Source: (2003) Contemporary Justice Review. 6(1): 9-24.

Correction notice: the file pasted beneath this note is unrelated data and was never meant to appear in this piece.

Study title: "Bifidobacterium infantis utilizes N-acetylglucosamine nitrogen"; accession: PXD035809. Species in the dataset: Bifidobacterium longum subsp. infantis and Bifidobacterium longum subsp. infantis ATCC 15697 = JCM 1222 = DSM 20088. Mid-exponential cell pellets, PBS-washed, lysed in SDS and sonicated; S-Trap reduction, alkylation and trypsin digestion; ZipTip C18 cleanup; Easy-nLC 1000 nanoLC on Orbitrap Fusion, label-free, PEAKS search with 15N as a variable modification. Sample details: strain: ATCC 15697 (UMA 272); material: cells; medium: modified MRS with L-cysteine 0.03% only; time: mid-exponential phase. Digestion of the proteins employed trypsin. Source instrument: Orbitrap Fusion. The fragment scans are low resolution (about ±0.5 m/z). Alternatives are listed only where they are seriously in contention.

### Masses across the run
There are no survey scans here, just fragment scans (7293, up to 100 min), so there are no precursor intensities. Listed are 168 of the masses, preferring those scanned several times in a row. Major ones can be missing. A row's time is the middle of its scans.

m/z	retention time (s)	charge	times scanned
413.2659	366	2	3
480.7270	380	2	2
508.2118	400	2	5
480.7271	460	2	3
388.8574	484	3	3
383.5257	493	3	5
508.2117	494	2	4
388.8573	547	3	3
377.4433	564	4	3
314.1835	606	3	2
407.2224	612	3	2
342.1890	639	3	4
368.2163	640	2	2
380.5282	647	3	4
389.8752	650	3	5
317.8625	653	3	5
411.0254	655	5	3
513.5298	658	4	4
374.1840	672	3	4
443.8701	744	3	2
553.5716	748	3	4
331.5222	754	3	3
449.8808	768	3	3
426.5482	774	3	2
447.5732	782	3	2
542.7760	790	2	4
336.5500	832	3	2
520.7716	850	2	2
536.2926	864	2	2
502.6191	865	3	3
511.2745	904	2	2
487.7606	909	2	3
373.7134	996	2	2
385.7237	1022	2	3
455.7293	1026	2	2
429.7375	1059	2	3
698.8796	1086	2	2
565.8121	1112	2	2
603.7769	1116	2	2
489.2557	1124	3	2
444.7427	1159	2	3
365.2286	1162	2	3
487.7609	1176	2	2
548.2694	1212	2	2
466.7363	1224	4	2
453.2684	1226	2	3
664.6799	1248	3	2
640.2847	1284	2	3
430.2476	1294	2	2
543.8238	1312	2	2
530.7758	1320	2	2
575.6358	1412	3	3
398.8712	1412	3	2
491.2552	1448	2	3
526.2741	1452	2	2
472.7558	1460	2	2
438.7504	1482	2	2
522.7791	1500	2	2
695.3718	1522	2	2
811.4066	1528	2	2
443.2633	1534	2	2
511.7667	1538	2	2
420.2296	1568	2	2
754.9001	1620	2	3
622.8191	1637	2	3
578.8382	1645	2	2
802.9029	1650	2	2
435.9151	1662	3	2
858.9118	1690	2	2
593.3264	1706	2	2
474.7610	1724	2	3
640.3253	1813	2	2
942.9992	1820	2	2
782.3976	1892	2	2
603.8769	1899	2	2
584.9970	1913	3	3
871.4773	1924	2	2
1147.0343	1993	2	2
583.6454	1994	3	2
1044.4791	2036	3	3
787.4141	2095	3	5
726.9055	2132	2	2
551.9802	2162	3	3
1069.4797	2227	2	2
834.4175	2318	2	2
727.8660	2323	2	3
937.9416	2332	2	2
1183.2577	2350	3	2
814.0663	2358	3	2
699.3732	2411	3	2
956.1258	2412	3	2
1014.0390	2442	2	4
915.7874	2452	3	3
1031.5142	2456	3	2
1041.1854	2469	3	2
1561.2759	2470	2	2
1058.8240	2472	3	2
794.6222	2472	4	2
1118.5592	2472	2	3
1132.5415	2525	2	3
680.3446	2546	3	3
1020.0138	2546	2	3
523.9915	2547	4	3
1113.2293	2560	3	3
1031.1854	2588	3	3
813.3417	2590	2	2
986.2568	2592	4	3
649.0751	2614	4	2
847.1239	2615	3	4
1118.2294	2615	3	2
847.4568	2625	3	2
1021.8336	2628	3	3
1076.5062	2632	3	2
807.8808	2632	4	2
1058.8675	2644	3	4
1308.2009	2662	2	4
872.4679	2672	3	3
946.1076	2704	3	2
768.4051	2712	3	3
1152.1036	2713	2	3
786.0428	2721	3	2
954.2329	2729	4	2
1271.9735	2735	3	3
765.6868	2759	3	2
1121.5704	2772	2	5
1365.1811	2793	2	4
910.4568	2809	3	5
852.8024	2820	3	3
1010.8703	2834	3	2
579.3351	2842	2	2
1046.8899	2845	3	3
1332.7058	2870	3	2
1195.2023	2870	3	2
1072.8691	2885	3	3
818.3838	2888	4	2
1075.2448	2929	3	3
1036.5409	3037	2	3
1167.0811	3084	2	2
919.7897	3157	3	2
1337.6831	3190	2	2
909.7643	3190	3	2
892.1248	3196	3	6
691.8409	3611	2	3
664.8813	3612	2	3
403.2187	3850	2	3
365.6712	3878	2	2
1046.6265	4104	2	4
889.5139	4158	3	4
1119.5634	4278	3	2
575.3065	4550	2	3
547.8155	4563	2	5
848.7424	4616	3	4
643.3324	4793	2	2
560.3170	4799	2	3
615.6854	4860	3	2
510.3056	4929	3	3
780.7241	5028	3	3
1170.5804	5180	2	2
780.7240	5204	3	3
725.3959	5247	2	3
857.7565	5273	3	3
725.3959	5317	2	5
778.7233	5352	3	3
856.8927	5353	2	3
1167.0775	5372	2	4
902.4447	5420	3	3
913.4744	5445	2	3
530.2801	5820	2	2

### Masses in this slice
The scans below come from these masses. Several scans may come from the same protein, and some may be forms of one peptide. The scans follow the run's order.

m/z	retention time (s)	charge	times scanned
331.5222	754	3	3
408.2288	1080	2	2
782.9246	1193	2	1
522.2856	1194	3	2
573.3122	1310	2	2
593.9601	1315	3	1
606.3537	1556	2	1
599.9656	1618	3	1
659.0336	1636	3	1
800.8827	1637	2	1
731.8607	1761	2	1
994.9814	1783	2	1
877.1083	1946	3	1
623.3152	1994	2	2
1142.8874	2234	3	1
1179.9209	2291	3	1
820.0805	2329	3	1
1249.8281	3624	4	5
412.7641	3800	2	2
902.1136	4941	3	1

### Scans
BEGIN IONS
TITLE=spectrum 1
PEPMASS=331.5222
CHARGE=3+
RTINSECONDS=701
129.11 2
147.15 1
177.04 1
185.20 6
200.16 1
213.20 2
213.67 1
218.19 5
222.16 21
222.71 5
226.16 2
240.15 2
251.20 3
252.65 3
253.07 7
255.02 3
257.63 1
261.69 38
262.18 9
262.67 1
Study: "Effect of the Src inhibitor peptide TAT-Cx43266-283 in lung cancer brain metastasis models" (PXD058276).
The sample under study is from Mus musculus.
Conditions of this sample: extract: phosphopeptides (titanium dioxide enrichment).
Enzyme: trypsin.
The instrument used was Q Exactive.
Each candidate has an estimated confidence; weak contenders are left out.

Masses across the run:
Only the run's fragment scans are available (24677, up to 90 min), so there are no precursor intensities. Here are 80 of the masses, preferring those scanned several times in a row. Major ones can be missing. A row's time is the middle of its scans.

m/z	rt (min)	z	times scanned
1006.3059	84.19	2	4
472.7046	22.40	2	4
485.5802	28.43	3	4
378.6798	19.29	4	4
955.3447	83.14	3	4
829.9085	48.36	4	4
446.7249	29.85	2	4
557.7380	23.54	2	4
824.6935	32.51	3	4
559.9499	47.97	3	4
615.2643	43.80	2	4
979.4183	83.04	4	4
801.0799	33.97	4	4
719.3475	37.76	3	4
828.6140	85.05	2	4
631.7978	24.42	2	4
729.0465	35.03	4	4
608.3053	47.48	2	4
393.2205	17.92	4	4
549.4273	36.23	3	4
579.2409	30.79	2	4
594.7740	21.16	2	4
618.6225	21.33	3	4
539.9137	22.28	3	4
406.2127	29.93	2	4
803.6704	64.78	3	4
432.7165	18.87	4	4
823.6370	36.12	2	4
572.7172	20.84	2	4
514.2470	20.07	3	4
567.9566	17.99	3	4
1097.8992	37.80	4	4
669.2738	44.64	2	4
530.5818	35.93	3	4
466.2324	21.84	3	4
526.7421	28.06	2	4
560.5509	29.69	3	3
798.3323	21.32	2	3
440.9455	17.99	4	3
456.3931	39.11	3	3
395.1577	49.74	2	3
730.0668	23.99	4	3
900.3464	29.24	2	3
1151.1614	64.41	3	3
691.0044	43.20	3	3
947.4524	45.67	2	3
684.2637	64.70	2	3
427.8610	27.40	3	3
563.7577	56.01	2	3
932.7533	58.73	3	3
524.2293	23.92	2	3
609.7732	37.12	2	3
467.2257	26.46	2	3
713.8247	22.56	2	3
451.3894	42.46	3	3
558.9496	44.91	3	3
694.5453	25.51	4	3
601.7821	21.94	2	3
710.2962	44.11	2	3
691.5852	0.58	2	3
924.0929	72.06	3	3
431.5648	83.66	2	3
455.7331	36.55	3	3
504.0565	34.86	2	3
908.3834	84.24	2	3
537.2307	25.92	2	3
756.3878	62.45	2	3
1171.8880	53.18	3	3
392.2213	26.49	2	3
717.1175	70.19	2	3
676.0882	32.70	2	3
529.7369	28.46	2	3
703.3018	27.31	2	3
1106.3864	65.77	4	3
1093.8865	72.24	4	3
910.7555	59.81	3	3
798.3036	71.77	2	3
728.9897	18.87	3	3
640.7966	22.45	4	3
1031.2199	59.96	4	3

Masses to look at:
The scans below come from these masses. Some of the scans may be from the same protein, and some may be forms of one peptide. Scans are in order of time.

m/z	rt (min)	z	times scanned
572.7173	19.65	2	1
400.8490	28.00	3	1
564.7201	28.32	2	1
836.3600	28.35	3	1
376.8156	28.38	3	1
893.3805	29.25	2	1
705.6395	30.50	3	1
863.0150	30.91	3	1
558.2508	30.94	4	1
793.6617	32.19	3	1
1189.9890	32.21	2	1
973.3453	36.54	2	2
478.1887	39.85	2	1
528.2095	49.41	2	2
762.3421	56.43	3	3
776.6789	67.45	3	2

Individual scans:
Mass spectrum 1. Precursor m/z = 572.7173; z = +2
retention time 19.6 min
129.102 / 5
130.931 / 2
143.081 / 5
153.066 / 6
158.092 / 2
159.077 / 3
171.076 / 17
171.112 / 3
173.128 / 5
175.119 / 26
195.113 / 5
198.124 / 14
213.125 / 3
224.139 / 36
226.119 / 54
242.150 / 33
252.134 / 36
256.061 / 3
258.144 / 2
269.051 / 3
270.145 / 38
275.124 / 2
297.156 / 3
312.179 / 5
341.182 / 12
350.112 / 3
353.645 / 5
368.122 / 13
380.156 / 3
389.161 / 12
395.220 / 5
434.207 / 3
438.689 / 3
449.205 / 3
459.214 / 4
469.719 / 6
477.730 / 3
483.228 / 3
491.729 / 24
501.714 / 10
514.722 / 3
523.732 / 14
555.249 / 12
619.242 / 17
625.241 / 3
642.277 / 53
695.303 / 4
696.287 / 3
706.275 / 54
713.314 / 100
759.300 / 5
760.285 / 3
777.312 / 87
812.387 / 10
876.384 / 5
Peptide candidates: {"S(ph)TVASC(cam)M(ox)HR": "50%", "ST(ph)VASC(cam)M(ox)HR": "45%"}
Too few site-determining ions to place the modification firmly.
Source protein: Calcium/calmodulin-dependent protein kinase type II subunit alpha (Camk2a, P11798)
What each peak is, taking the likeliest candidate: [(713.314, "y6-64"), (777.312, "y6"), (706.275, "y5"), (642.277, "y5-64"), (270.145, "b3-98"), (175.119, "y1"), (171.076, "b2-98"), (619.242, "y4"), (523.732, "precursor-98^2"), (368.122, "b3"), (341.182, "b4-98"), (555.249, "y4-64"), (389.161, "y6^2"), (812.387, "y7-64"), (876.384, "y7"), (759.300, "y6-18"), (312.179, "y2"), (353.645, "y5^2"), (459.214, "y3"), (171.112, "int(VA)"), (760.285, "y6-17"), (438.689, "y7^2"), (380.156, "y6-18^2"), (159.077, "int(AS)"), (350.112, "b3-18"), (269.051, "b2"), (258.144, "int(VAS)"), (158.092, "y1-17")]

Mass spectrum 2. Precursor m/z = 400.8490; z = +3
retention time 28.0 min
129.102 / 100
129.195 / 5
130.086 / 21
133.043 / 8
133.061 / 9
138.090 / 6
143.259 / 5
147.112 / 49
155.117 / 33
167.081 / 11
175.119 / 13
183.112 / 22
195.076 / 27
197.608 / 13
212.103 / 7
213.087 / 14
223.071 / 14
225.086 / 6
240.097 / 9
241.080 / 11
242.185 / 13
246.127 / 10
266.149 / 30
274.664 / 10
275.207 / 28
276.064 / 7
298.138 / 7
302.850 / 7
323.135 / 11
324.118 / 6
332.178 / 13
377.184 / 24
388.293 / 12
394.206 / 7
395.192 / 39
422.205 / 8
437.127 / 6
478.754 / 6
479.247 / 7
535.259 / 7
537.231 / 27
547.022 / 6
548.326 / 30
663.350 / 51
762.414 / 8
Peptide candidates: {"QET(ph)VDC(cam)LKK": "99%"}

This essay explores the restorative implications of anarchist communities through an analysis of processes such as norm formation, sanctioning, conflict resolution, and economic exchange. The study explores ways in which anarchist communities employ various restorative measures to maintain group cohesion and achieve a modicum of social control through the application of natural phenomena such as diffuse power, fluid authority, community consensus and mutual aid. Drawing upon studies of communities manifesting anarchist tendencies- including utopian experiments, indigenous cultures, and the unique case of the Rainbow Family of living light- a picture begins to emerge where in conceptions of property and the social dynamics that inhere within a community are inextricably linked, suggesting the propensity of anarchist communities to promote an organic synthesis of self, society, and nature. In the end, by exploring tenets associated with the nascent restorative justice paradigm, it is observed that anarchist communities manifest principles that challenge dominant conceptions of criminality and legality, providing a framework for envisioning models of justice in practice that appear on the horizon of possibility and potentiality.